Fine artist Kathryn Harrison completed a series of artworks related to caregiving and dementia, in response to her personal experience with her mother’s disease.
Learn more from Kathryn about her experience with the disease and her reasons to smile with dementia.
Reasons to Smile with Dementia
My mom was diagnosed with early-onset dementia shortly after my second child, my son, was born in 2005. My daughter had just turned two. It was not a surprise as mom had been showing signs for a while, but it was heartbreaking. She was only 62.
What I didn’t know then was how much my two small children would help when faced with this disease.
In the beginning, although my mom sometimes got annoyed by the noise and movement of my children, we discovered things that gave mom great joy from having kids around. She loved blowing and catching bubbles. She liked all the musical toys that played old familiar tunes. We would sing and dance together. She enjoyed Christmas tree decorating with reckless abandonment, literally throwing the decorations on the tree with my kids. They loved that too! She would often colour in colouring books, sitting happy for hours. She also enjoyed touching my son’s Touch&Feel books, especially as her ability to communicate started to fade.
These practical discoveries helped us care for mom better and, motivated me to create my mom’s own Touch&Feel book. It included photos, favorite rhymes and songs, all mixed with supporting interactive touch components. We used this book as a means to connect with her, even during later stages.
But what was more significant about having young children around, was how they developed strength in the presence of the disease, even as my mom declined. From the start, my kids were gentle, non-judging and natural with her. Then, as my mom progressed further, they were able to look beyond the illness and learned to give loving care. The connection of the heart was more important to them than any changes from the illness. In this new role of caregivers, they also became more sure of themselves. Their growing confidence and their giving actions lent me great strength. They were transforming in the face of the disease and this change helped heal my heart.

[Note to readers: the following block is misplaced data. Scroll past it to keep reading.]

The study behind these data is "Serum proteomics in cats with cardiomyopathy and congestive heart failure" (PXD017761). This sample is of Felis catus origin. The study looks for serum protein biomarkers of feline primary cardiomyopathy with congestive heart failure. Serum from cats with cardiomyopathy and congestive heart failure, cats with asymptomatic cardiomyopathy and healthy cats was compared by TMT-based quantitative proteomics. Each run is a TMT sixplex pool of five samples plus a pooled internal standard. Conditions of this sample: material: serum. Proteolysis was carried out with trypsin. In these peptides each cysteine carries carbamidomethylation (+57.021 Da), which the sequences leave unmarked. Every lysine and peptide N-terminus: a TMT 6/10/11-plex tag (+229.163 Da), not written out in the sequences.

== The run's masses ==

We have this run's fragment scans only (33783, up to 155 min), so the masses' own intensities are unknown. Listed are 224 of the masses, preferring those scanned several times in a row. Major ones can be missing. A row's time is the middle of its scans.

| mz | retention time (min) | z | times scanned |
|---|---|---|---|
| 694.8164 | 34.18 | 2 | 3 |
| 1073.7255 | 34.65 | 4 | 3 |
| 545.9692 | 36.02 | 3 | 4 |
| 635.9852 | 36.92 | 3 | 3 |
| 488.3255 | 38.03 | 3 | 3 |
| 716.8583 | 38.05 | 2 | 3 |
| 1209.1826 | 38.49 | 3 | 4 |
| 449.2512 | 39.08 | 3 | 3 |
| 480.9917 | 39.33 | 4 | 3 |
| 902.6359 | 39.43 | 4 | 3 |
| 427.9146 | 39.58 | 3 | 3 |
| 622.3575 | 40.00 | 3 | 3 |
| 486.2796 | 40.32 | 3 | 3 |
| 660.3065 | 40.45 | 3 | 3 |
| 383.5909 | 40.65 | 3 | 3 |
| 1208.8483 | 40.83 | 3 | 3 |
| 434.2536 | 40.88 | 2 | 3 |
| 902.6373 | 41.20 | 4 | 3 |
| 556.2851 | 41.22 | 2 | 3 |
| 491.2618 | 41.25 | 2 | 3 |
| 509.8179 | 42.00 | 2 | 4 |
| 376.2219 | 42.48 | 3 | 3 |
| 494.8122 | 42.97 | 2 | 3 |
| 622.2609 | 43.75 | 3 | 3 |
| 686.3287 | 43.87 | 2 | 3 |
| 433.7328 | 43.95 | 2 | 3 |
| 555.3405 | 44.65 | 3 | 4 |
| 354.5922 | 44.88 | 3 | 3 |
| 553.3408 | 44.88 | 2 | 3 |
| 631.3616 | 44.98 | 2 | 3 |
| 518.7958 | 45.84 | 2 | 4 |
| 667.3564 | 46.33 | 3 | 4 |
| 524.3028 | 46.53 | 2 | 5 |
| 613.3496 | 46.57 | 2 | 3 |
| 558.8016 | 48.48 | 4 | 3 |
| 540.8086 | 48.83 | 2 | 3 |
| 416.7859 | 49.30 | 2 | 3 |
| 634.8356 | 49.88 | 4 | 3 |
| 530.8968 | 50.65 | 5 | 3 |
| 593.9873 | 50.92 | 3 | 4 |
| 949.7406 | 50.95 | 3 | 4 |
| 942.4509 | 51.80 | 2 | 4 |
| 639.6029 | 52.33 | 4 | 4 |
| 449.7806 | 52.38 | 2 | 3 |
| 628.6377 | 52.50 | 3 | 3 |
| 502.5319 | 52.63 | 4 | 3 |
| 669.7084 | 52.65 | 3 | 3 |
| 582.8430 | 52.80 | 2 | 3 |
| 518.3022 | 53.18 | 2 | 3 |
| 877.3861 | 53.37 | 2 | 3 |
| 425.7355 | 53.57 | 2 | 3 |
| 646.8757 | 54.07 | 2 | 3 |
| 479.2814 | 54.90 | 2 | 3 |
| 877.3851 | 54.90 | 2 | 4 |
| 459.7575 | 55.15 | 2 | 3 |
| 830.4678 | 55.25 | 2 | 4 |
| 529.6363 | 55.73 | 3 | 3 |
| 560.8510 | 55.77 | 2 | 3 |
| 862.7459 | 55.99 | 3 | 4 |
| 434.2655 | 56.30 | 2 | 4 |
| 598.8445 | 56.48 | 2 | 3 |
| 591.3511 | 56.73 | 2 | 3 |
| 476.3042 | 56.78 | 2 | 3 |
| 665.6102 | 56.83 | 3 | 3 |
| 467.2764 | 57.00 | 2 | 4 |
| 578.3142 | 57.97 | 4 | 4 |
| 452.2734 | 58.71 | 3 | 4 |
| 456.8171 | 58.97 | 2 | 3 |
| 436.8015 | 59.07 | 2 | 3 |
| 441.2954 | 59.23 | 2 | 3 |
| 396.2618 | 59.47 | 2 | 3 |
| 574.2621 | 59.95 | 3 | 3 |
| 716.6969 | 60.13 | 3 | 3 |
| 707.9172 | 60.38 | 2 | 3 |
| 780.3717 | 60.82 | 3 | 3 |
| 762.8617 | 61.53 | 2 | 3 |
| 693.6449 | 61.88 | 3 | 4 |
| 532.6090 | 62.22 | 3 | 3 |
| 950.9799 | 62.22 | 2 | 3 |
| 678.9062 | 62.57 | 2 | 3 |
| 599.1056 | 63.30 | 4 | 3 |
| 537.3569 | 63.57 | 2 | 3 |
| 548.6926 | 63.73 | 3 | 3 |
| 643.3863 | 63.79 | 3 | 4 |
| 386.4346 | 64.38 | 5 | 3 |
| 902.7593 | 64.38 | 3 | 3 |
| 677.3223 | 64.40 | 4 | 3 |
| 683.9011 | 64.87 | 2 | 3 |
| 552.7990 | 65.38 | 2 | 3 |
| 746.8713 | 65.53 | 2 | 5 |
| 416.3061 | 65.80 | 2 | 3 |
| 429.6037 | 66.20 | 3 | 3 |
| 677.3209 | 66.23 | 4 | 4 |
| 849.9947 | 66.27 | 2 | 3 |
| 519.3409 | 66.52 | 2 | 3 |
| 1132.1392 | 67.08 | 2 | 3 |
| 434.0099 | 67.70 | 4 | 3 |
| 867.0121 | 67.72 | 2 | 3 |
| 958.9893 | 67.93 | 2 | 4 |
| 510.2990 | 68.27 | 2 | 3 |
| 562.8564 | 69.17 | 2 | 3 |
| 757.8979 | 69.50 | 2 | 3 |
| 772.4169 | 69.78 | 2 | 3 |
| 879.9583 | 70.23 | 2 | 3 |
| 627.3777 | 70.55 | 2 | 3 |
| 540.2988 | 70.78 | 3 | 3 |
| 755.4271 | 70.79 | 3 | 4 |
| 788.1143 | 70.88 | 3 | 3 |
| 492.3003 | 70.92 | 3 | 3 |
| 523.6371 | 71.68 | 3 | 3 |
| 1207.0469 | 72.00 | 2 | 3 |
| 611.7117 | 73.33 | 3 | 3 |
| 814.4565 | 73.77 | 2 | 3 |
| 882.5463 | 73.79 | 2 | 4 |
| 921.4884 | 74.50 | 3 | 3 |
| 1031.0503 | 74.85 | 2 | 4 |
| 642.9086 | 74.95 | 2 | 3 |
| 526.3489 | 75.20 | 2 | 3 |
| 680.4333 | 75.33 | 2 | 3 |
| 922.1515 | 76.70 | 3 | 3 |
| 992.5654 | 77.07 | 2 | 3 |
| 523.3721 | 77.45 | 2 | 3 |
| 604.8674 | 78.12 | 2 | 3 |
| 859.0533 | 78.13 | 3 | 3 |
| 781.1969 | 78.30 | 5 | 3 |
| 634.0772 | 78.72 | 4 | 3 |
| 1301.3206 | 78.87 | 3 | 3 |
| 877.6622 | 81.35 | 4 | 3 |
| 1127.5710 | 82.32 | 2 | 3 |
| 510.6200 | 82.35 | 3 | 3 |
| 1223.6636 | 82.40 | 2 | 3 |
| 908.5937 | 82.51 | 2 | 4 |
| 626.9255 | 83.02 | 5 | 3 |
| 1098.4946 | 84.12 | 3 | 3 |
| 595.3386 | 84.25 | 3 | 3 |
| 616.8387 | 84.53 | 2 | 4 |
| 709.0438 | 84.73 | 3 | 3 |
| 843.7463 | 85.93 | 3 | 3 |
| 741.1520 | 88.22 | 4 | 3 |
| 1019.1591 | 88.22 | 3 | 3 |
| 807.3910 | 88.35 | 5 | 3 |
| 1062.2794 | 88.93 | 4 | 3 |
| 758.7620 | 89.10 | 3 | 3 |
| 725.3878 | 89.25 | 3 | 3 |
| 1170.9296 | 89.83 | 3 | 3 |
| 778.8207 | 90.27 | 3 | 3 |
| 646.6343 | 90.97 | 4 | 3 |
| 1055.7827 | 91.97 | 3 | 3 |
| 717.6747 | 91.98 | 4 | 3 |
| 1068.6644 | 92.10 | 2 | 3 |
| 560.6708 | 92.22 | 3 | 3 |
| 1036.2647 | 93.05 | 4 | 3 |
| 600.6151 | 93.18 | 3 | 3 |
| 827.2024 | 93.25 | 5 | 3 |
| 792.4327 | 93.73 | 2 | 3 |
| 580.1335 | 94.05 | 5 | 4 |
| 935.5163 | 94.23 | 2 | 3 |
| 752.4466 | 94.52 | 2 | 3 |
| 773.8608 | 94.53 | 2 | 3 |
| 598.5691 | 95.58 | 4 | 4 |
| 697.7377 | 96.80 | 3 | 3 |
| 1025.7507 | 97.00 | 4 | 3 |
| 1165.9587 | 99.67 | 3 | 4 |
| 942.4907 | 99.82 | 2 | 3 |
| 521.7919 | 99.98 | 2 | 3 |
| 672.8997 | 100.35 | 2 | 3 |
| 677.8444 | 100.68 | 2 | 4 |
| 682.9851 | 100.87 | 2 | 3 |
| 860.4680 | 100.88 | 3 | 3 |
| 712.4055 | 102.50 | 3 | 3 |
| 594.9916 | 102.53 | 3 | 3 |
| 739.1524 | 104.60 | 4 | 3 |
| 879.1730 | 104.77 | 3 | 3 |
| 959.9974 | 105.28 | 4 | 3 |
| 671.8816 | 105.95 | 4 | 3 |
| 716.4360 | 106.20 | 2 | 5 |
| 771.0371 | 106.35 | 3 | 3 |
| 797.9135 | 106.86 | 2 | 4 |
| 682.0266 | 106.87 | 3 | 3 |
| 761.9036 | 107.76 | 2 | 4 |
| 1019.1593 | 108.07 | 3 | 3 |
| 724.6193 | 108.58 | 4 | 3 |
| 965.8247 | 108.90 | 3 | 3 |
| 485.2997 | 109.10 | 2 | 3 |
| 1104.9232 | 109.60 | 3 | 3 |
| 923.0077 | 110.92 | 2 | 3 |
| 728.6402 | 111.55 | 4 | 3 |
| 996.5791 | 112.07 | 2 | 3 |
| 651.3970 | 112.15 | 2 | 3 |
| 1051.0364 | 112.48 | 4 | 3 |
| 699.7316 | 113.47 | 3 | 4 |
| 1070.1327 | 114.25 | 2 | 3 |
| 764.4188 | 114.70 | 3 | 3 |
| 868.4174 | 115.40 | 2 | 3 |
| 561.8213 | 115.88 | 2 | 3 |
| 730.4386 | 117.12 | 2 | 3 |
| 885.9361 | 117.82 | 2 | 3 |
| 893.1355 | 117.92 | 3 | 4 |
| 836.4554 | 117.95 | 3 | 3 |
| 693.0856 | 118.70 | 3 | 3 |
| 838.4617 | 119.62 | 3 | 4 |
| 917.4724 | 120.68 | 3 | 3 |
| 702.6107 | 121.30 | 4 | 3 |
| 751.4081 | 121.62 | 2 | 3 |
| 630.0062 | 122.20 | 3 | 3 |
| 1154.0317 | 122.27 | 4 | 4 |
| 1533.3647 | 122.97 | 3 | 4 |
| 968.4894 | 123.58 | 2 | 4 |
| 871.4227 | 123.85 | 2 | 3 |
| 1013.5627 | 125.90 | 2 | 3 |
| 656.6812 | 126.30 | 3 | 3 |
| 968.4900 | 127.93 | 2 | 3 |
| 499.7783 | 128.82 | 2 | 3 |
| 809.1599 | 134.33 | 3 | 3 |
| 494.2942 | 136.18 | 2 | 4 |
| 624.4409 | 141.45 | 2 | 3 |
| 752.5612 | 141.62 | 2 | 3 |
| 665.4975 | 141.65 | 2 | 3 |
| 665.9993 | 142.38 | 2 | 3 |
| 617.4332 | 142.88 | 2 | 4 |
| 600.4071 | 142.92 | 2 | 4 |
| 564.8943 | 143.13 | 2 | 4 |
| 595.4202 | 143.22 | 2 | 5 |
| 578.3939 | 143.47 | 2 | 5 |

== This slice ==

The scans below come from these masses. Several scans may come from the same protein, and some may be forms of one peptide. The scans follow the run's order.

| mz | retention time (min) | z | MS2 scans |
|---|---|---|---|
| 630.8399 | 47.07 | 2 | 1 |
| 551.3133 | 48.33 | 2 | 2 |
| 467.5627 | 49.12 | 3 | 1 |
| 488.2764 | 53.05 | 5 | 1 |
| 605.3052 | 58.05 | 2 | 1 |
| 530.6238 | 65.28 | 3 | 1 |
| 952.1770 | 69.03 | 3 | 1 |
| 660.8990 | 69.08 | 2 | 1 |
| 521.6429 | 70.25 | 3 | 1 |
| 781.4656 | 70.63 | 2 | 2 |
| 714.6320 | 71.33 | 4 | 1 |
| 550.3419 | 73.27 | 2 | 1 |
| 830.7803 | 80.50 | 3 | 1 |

I have created art works to share this experience. The first series includes three acrylic paintings. In these pieces I contrast bright with dark and smooth texture with rough to direct the focus on the children and their positive growth in the presence of disease. The painting, “Assistance,” shows how the caregiver roles switched with dementia, from grandmother to granddaughter. In the second painting, “Adjustments,” I acknowledge how my young son is not only aware but actively supports the constant need to make changes as a result of the disease. The final painting, “Acceptance,” is the work which really highlights the power of my daughter to comfort and my son to smile in the face of adversity, accepting their Nana with love, unquestionably. Their approach helped me to find acceptance and courage.
My children were my new heroes during this time. Together with caring nurses, PSWs, counsellors and friends, these individuals made my world so much brighter. In my second series, I use photo collages to create images that are a tribute to all my champions from this disease. In these metaphorical works, lively and colourful blooms grow out of bleak landscapes, representing the strength that I saw growing during the devastation of dementia.
My third creative response to dementia is still a work-in-progress. I am creating a picture book for young children about Alzheimer’s disease and other dementias. The illustrated story portrays a young girl as the protagonist, and is aimed at cultivating understanding, acceptance and courage.
My mom passed away from dementia in 2010. Now, 5 years later, I realize more than ever that out of the darkness, out of the fog, love led the way and revealed inspiring strength. I am thankful for this experience and want to share it with you.
About the Author
Following an MBA and a lengthy career in marketing and advertising, motherhood drew me to pursue my more artistic passions and earn a Diploma of Fine Art from the Toronto School of Art.
Then when my vibrant mother was diagnosed with early-onset dementia in 2005, my artwork took a turn towards this disease. Through art, I have been able to express the difficult experience of caring for and losing someone to this illness.
My most recent project is to create a children’s picture book about Alzheimer’s and other dementias. It’s called “Weeds in Nana’s Garden.” This effort is aimed, not only at increasing education and awareness, but also to raise funds for Alzheimer’s related charities (a portion of all proceeds will be donated). The book will be available towards the end of 2015.
What reasons to smile with dementia have you found in your life? Share your life experiences with us in the comments below.